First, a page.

1. first order differential equation

Solve for dy/dx+y/x=1/x

I'd like to see the correct way to solve it. I did it a ridiculous way and ended up with the answer, but I don't want to spend so much time next time.

General formula is y=e^-(P(x)dx)*int[(Q(x)e^(P(x)dx)dx], no?

P(x)y=y/x so P(x)=1/x
Q(x)=1/x so Q(x)=1/x as well
the integrating factor is = e^int[(P(x)dx)] = e^int[1/x] = e^[ln(x)] = x ... right?

I should just be able to plug in and solve, right?

2. Originally Posted by thedoge
Solve for dy/dx+y/x=1/x

I'd like to see the correct way to solve it. I did it a ridiculous way and ended up with the answer, but I don't want to spend so much time next time.

General formula is y=e^-(P(x)dx)*int[(Q(x)e^(P(x)dx)dx], no?

P(x)y=y/x so P(x)=1/x
Q(x)=1/x so Q(x)=1/x as well
the integrating factor is = e^int[(P(x)dx)] = e^int[1/x] = e^[ln(x)] = x ... right?

I should just be able to plug in and solve, right?
It's of variables seperable type.

$\displaystyle \frac{dy}{dx}=\frac{1}{x}(1-y)$

so:

$\displaystyle \int \frac{1}{(1-y)} \,dy=\int \frac{1}{x}\,dx$

$\displaystyle -\ln(1-y)=\ln(x) + C$

so:

$\displaystyle y=1+A/x$

RonL

RonL

3. Originally Posted by thedoge
Solve for dy/dx+y/x=1/x
This is first order linear differencial equation, solves easily.

You have,
$\displaystyle y'+\frac{y}{x}=\frac{1}{x}$
We want to solve this on some open interval excluding zero.

The integrating factor is,
$\displaystyle \exp \left( \int \frac{1}{x} dx \right)=\exp (\ln |x|)=|x|$
I will assume the interval is $\displaystyle (0,\infty)$ in that case,
$\displaystyle |x|=x$.

Thus, the general solution is,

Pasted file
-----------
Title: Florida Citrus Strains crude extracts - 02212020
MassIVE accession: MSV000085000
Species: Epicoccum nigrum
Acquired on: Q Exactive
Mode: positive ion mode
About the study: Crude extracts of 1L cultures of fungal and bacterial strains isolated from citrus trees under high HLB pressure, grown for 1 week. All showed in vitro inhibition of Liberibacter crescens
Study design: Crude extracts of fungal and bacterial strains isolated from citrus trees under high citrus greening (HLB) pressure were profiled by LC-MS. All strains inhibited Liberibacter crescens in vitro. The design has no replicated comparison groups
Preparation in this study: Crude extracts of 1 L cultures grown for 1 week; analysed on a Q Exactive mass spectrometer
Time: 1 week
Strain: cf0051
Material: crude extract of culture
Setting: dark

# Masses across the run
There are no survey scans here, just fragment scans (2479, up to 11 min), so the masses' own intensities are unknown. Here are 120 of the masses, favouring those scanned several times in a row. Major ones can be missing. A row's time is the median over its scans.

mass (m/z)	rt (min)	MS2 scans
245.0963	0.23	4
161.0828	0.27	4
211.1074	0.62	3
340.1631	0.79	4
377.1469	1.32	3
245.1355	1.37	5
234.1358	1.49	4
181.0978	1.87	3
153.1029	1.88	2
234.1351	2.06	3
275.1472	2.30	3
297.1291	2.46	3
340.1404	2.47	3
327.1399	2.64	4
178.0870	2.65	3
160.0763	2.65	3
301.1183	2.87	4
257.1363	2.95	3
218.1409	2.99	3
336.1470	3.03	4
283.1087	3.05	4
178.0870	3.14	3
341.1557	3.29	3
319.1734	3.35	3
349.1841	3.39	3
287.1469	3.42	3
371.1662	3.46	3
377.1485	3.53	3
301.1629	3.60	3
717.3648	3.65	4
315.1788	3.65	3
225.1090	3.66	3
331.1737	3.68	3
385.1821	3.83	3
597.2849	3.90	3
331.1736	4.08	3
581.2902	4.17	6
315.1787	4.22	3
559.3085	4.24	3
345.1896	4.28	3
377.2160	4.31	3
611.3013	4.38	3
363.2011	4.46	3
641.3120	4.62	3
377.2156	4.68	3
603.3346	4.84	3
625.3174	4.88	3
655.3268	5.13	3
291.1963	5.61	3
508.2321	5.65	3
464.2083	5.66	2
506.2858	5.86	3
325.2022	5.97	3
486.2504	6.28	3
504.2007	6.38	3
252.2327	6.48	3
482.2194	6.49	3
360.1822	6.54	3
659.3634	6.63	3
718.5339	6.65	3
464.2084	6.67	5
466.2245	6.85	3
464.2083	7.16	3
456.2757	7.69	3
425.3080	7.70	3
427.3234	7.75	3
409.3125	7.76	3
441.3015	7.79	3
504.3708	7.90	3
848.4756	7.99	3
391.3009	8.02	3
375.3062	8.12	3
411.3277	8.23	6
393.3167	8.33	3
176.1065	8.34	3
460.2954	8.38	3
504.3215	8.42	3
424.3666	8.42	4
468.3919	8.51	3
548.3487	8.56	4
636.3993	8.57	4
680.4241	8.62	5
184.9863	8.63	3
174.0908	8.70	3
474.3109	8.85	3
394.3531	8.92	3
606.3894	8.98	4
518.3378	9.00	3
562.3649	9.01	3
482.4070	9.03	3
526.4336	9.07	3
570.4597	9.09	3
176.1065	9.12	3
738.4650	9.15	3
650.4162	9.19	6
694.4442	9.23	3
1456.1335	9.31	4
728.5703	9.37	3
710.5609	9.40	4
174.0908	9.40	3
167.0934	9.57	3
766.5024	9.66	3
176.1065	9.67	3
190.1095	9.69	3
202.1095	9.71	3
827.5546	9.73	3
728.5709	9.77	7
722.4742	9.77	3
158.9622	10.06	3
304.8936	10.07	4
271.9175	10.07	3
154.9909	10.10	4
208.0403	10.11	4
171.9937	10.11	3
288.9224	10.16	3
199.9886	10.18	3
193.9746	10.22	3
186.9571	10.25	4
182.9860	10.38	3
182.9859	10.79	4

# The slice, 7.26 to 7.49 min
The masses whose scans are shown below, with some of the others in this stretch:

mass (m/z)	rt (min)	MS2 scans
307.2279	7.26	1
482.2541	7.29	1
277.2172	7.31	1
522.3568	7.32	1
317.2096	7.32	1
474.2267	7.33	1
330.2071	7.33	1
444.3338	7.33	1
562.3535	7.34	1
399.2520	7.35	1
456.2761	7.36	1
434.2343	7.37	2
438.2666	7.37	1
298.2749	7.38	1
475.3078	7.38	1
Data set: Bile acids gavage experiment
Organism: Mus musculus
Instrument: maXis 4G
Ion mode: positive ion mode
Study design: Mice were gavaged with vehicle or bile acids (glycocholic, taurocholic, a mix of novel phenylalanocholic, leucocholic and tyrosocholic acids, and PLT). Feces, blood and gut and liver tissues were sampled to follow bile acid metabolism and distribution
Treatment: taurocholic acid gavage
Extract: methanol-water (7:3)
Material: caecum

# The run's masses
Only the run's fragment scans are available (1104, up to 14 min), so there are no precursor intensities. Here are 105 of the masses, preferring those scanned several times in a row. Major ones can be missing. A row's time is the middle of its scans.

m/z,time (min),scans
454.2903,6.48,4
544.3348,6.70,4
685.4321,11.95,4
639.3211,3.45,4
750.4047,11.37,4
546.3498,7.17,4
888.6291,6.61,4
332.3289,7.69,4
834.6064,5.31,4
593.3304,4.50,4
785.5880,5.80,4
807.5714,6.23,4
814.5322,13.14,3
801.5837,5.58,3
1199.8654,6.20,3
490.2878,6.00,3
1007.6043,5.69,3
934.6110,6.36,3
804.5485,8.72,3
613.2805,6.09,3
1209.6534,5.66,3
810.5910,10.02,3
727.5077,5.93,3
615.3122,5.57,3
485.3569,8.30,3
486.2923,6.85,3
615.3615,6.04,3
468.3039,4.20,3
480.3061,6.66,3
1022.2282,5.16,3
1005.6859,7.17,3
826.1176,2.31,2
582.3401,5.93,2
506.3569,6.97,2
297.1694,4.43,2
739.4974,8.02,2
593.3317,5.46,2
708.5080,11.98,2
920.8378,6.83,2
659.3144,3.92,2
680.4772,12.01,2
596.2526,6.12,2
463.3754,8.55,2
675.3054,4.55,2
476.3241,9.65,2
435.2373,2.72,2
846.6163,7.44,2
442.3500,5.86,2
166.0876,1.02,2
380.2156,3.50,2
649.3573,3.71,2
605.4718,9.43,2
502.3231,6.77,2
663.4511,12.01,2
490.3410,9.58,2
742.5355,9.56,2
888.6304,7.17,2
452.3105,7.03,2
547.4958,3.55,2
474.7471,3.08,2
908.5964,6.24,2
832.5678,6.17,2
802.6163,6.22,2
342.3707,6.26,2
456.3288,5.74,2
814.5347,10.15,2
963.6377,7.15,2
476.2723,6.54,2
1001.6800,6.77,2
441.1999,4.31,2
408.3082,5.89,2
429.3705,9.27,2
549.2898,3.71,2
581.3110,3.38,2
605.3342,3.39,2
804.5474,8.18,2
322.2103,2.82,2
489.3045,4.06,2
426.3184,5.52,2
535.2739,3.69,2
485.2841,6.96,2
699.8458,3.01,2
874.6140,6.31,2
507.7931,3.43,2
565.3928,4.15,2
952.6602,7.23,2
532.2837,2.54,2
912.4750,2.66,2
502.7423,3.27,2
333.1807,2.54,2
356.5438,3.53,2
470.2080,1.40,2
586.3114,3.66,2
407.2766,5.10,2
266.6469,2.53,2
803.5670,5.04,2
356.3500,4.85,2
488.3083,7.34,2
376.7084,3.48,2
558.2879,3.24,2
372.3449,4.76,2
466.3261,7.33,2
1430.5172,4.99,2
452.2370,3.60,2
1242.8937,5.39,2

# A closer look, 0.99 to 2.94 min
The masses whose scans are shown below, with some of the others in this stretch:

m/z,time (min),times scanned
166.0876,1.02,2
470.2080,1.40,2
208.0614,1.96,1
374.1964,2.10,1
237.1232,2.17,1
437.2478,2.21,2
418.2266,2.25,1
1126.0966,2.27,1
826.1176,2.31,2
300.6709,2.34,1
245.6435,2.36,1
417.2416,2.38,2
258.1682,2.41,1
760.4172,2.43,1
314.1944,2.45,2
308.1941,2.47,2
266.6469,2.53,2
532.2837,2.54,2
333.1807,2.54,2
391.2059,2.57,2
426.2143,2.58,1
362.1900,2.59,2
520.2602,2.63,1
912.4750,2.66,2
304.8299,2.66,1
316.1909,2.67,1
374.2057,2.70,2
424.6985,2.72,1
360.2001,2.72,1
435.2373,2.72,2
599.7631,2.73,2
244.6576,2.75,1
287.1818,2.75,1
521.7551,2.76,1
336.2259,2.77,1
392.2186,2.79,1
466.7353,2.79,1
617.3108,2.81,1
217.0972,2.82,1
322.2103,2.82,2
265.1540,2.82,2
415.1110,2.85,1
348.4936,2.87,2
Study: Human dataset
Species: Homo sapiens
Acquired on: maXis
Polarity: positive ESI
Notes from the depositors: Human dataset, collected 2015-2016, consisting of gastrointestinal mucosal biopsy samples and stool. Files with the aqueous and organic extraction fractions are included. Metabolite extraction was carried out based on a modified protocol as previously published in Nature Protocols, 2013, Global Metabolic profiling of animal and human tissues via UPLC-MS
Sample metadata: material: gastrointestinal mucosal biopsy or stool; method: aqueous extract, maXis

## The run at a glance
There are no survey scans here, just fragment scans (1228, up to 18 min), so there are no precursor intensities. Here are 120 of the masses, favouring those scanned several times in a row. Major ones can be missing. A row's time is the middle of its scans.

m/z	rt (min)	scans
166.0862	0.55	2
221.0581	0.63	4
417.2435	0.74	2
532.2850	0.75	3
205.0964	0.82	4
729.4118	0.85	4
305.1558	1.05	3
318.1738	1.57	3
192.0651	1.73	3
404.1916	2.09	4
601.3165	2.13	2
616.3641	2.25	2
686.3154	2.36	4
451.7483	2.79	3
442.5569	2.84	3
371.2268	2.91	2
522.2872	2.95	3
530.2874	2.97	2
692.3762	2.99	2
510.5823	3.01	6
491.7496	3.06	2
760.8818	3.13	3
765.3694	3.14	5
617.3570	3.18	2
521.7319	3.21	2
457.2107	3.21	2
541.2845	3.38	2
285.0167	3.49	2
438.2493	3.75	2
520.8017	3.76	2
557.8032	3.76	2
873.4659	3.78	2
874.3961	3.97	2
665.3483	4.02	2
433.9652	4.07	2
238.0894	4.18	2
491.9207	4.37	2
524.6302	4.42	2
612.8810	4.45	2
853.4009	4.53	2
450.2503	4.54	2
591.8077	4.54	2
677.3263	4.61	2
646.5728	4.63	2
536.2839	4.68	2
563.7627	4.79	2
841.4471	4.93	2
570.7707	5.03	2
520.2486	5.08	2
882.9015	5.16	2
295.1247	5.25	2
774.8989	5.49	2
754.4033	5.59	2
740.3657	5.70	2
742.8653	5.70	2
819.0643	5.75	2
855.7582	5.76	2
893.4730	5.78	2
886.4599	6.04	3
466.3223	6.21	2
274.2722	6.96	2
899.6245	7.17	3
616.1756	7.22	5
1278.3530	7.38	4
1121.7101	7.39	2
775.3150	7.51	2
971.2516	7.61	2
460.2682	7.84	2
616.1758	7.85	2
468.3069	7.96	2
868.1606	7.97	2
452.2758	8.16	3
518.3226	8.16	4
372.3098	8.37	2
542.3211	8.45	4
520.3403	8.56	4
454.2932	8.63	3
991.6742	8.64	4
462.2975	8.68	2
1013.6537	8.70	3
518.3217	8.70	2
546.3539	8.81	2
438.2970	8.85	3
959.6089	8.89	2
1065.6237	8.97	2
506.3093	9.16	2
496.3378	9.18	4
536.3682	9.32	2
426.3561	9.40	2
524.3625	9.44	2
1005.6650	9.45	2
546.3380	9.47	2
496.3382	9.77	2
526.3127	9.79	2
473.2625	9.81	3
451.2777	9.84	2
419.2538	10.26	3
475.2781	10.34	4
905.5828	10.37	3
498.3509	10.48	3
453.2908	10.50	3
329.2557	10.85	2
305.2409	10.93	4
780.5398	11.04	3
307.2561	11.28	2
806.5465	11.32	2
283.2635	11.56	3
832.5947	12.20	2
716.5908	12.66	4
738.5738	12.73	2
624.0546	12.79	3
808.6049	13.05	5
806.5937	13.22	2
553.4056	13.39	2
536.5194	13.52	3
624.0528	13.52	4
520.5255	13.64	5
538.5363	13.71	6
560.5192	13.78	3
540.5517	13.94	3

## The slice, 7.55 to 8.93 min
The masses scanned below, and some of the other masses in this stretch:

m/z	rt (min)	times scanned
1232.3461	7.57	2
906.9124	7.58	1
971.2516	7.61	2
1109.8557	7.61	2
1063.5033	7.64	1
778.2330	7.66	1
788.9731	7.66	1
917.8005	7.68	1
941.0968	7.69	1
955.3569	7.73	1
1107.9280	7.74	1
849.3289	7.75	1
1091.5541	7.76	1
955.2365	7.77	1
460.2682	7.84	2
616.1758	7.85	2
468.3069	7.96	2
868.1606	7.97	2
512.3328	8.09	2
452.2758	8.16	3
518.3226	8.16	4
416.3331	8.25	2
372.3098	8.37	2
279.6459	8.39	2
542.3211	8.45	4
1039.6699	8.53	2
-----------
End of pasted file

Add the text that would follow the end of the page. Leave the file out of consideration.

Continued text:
$\displaystyle y=\frac{1}{x} \left( \int x\cdot \frac{1}{x} dx \right)$=$\displaystyle \frac{1}{x}\left( x+C\right)$.
Thus,
$\displaystyle y=1+\frac{C}{x}$ are all solutions.

4. What would need to be done additionally if you had initial conditions where x and y were constants?

5. Originally Posted by thedoge
What would need to be done additionally if you had initial conditions where x and y were constants?
The initial condition determine the arbitary constant, so if you have initial
condition $\displaystyle y=y_0$ at $\displaystyle x=x_0$, you have:

$\displaystyle A=x_0(y_0-1)$

or if you are ImPerfectHacker:

$\displaystyle C=x_0(y_0-1)$

RonL

6. Originally Posted by thedoge
What would need to be done additionally if you had initial conditions where x and y were constants?
If the initial condition was,
$\displaystyle y(2)=1$
Then, since,
$\displaystyle y=1+\frac{C}{x}$
We substitute,
$\displaystyle x=2$ and $\displaystyle y=1$.
Thus,
$\displaystyle 1=2+\frac{C}{2}$
Solve,
$\displaystyle C=-2$
And have the solution is,
$\displaystyle y=1-\frac{2}{x}$
Which satisfies this differencial equation.